Feeling our own pain, however large or small, is a radical act. It allows us to feel the pain of another, without making it our own, which only serves to immobilize us.

Self-connection is necessary. Self-connection allows us to stay attuned to the needs of others while remembering our response-ability to the life we inhabit, right in the moment.

Self-connection might look like a walk, or a nap, a therapist chair, a bodyworkers table, a cup of tea in the garden, a meditation on a hummingbird’s flight, a weekend retreat, anything that reminds us of our distinctness so that the connection we offer is whole.

We have each experienced the pain of separation.

May it bear fruit.

 

Posted in Fragile Life, Insight, Mother to Crone, Takes a Village, Teens

Sleep entitlement

One of the things I most look forward to in my time apart from family is the opportunity to rediscover my own rhythms… with food and work and most of all (and particularly in the throes of this final hormonal coup) SLEEP.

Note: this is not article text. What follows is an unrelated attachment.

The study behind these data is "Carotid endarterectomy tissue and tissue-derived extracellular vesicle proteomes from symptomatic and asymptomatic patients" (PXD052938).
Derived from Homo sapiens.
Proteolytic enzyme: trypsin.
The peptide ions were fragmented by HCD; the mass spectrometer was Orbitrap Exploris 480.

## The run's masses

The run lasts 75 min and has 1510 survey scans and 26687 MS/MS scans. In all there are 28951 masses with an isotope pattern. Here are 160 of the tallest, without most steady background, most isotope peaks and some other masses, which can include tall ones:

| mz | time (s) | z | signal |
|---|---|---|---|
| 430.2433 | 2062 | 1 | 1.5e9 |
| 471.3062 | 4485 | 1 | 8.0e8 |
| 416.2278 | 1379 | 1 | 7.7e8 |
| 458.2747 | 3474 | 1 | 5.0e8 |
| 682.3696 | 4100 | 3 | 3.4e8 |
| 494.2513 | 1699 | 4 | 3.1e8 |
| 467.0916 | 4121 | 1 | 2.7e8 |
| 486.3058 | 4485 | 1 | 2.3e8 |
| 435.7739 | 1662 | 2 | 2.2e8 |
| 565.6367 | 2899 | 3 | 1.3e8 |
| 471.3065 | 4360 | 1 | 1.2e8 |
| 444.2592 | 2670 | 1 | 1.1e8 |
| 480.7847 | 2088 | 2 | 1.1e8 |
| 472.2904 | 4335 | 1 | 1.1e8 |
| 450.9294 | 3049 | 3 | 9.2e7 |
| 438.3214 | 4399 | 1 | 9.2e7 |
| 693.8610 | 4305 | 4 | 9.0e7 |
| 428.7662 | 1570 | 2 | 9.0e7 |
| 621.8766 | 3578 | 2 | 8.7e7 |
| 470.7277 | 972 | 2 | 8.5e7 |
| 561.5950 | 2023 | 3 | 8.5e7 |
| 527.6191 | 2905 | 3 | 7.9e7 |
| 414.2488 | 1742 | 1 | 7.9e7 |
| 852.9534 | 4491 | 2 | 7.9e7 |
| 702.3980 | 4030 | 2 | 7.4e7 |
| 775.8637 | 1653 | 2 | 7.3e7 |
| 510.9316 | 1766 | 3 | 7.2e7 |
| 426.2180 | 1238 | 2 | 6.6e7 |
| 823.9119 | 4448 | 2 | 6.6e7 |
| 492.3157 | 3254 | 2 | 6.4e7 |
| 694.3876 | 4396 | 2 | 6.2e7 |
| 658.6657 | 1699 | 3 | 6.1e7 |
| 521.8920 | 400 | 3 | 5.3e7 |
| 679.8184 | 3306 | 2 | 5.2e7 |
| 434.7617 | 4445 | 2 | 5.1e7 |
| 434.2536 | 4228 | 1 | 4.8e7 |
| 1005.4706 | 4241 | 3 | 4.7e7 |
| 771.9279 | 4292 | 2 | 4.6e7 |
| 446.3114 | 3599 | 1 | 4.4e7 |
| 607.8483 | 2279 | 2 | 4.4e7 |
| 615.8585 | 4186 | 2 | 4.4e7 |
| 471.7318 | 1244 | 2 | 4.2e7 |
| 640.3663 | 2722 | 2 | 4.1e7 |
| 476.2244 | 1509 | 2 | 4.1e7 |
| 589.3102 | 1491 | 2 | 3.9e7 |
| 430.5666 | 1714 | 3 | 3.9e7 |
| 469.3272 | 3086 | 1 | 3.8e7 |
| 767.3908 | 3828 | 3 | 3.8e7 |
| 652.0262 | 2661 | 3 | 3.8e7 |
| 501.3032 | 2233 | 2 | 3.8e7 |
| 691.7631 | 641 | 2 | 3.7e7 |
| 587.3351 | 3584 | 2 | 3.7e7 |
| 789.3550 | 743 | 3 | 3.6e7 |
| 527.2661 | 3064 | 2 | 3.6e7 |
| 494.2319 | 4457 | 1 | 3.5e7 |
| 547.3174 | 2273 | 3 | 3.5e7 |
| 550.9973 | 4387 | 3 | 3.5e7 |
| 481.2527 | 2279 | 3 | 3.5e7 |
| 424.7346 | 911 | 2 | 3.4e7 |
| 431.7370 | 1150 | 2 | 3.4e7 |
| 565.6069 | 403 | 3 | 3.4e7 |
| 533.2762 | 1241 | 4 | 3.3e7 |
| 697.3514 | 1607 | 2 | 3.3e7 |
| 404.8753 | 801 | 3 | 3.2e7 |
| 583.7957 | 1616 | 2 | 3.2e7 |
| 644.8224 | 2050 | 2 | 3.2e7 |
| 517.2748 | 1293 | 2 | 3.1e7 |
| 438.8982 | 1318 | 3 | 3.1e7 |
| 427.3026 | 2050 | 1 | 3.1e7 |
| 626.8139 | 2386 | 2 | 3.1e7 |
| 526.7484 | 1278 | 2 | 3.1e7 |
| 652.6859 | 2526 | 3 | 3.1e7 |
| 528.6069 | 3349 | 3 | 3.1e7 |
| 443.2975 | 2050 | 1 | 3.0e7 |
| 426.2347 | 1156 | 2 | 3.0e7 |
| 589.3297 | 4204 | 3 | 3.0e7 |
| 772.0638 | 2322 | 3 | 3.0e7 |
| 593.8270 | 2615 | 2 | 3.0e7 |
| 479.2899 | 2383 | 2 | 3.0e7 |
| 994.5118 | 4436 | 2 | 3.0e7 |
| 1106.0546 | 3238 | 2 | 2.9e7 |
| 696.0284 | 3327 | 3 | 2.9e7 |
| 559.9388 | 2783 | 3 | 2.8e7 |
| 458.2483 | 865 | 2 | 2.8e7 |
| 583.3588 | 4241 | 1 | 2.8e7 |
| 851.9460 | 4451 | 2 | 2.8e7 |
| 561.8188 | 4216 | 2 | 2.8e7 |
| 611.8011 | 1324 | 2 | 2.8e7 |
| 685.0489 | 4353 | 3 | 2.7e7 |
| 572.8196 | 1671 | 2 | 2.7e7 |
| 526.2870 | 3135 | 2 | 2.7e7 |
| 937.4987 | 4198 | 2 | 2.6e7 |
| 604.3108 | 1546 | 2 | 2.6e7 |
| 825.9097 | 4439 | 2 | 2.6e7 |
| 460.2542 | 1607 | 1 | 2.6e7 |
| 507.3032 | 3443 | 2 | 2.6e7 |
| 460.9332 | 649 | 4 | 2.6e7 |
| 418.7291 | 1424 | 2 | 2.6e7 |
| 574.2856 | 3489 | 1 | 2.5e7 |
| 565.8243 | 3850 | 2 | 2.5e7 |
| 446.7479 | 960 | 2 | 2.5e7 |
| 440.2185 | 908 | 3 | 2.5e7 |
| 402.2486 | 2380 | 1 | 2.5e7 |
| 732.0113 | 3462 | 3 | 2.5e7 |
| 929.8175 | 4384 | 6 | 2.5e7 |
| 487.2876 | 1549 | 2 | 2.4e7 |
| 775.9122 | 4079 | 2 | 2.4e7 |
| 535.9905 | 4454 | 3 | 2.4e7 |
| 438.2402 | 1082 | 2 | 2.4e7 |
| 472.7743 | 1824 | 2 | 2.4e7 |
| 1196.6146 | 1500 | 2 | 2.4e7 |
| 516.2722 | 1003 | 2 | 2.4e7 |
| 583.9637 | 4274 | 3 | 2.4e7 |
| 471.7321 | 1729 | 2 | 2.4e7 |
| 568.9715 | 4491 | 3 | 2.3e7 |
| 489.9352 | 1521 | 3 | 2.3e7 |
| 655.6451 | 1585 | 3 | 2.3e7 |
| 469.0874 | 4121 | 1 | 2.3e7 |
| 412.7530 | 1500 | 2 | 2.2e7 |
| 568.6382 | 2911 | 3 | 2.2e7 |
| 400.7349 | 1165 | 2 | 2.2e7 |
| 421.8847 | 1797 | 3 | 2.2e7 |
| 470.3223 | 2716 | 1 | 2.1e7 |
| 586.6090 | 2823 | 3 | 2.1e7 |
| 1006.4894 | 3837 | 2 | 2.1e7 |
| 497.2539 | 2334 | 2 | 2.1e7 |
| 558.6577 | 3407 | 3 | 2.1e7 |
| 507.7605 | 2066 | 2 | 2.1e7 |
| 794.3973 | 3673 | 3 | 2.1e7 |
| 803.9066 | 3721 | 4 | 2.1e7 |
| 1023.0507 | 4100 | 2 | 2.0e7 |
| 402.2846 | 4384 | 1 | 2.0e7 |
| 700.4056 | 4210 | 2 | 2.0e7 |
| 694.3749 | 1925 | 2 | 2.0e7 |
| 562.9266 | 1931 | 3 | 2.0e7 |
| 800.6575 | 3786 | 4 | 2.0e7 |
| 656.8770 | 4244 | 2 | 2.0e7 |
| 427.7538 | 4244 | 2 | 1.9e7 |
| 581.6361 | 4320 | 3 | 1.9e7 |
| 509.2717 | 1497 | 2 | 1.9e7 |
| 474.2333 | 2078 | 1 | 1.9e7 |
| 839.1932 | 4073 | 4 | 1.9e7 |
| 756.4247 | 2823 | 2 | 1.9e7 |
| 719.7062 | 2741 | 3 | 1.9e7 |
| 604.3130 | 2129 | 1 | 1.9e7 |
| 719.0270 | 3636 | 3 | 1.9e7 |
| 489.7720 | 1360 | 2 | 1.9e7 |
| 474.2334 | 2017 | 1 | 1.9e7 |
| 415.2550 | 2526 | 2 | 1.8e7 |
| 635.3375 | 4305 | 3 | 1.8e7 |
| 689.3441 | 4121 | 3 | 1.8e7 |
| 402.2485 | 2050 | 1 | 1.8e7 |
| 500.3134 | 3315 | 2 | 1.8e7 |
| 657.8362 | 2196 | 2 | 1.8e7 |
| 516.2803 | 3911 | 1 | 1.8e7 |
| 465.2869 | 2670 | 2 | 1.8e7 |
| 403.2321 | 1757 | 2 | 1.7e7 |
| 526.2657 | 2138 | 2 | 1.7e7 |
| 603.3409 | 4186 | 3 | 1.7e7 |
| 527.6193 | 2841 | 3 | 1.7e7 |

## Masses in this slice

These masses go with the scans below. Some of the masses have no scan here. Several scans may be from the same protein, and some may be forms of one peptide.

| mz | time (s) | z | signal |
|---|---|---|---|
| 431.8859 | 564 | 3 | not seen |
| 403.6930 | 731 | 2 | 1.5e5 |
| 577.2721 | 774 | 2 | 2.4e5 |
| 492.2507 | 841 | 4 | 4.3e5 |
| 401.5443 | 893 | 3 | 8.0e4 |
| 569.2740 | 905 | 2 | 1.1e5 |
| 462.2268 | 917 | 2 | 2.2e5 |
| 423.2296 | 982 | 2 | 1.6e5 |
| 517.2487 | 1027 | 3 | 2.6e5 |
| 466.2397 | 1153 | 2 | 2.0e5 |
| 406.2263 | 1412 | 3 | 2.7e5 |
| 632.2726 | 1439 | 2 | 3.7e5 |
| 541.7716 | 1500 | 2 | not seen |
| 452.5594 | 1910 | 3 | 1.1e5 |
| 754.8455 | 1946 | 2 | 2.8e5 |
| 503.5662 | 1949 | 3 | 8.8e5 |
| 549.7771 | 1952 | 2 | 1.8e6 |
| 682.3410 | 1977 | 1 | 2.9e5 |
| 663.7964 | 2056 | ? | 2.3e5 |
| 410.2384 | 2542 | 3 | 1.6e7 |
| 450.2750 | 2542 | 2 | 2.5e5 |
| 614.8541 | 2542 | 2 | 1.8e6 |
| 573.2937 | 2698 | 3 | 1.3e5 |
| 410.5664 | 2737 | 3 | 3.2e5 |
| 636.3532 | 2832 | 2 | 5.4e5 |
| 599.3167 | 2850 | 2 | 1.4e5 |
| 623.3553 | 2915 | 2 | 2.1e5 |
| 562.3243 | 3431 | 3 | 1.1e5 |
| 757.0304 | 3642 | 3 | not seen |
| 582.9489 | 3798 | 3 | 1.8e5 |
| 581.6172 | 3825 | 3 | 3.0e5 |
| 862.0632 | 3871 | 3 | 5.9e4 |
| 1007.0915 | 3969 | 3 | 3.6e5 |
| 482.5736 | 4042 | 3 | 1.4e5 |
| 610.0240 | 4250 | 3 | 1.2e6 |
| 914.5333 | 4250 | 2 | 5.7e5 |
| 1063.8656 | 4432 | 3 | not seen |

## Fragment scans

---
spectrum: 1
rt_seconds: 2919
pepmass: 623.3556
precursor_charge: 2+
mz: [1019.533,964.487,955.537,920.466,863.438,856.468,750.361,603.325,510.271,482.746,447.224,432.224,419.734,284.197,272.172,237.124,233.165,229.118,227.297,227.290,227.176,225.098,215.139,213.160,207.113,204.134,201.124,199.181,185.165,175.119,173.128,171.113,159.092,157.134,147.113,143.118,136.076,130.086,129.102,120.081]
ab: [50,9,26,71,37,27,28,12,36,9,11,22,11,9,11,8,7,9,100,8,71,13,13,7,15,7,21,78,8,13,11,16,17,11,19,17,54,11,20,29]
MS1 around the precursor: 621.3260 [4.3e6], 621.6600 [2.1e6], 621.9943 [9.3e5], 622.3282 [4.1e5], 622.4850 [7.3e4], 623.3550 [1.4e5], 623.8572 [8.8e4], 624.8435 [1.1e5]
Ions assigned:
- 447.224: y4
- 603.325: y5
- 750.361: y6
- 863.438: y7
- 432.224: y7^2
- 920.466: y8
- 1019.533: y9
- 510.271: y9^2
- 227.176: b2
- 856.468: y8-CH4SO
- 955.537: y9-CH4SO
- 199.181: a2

Ahhh, to sleep through the night!
Without the torment of teenagers traipsing and a snoring bedfellow (with an aging prostate.)

But alas, 5 nights & counting, and it wasn’t meant to be.

There are many factors to blame for this injustice.

But there is also something else.

Curiosity.

How is it that I have come to expect that my sleep be insulated from the world around me—from the weather, from fellow human beings, from four-legged ones, from neighborhood celebrations, from worrying about the news and from the sounds of sudden middle of the night emergencies…

Who I am to deserve such isolation from the life we share?

When I was a young mother faced with friends & relatives who had schooled their infants into sleeping through the night (while my toddler was still woke to nurse), I read something that stuck with me:

“Parents and doctors aren’t entitled to sleep. Waking comes with the job.”

To be awakened.
Not a bad thing.

And so the same might be true of the homeless people who disturb my walks downtown, and the immigrants who disturb my sense of belonging, and the strangers who disturb my sense of community.

We are infinitely among.
How might we better abide this?

How might this abiding lend itself to a softer surrender into all that is and into a fiercer voice for that which truly shouldn’t be so–for anyone.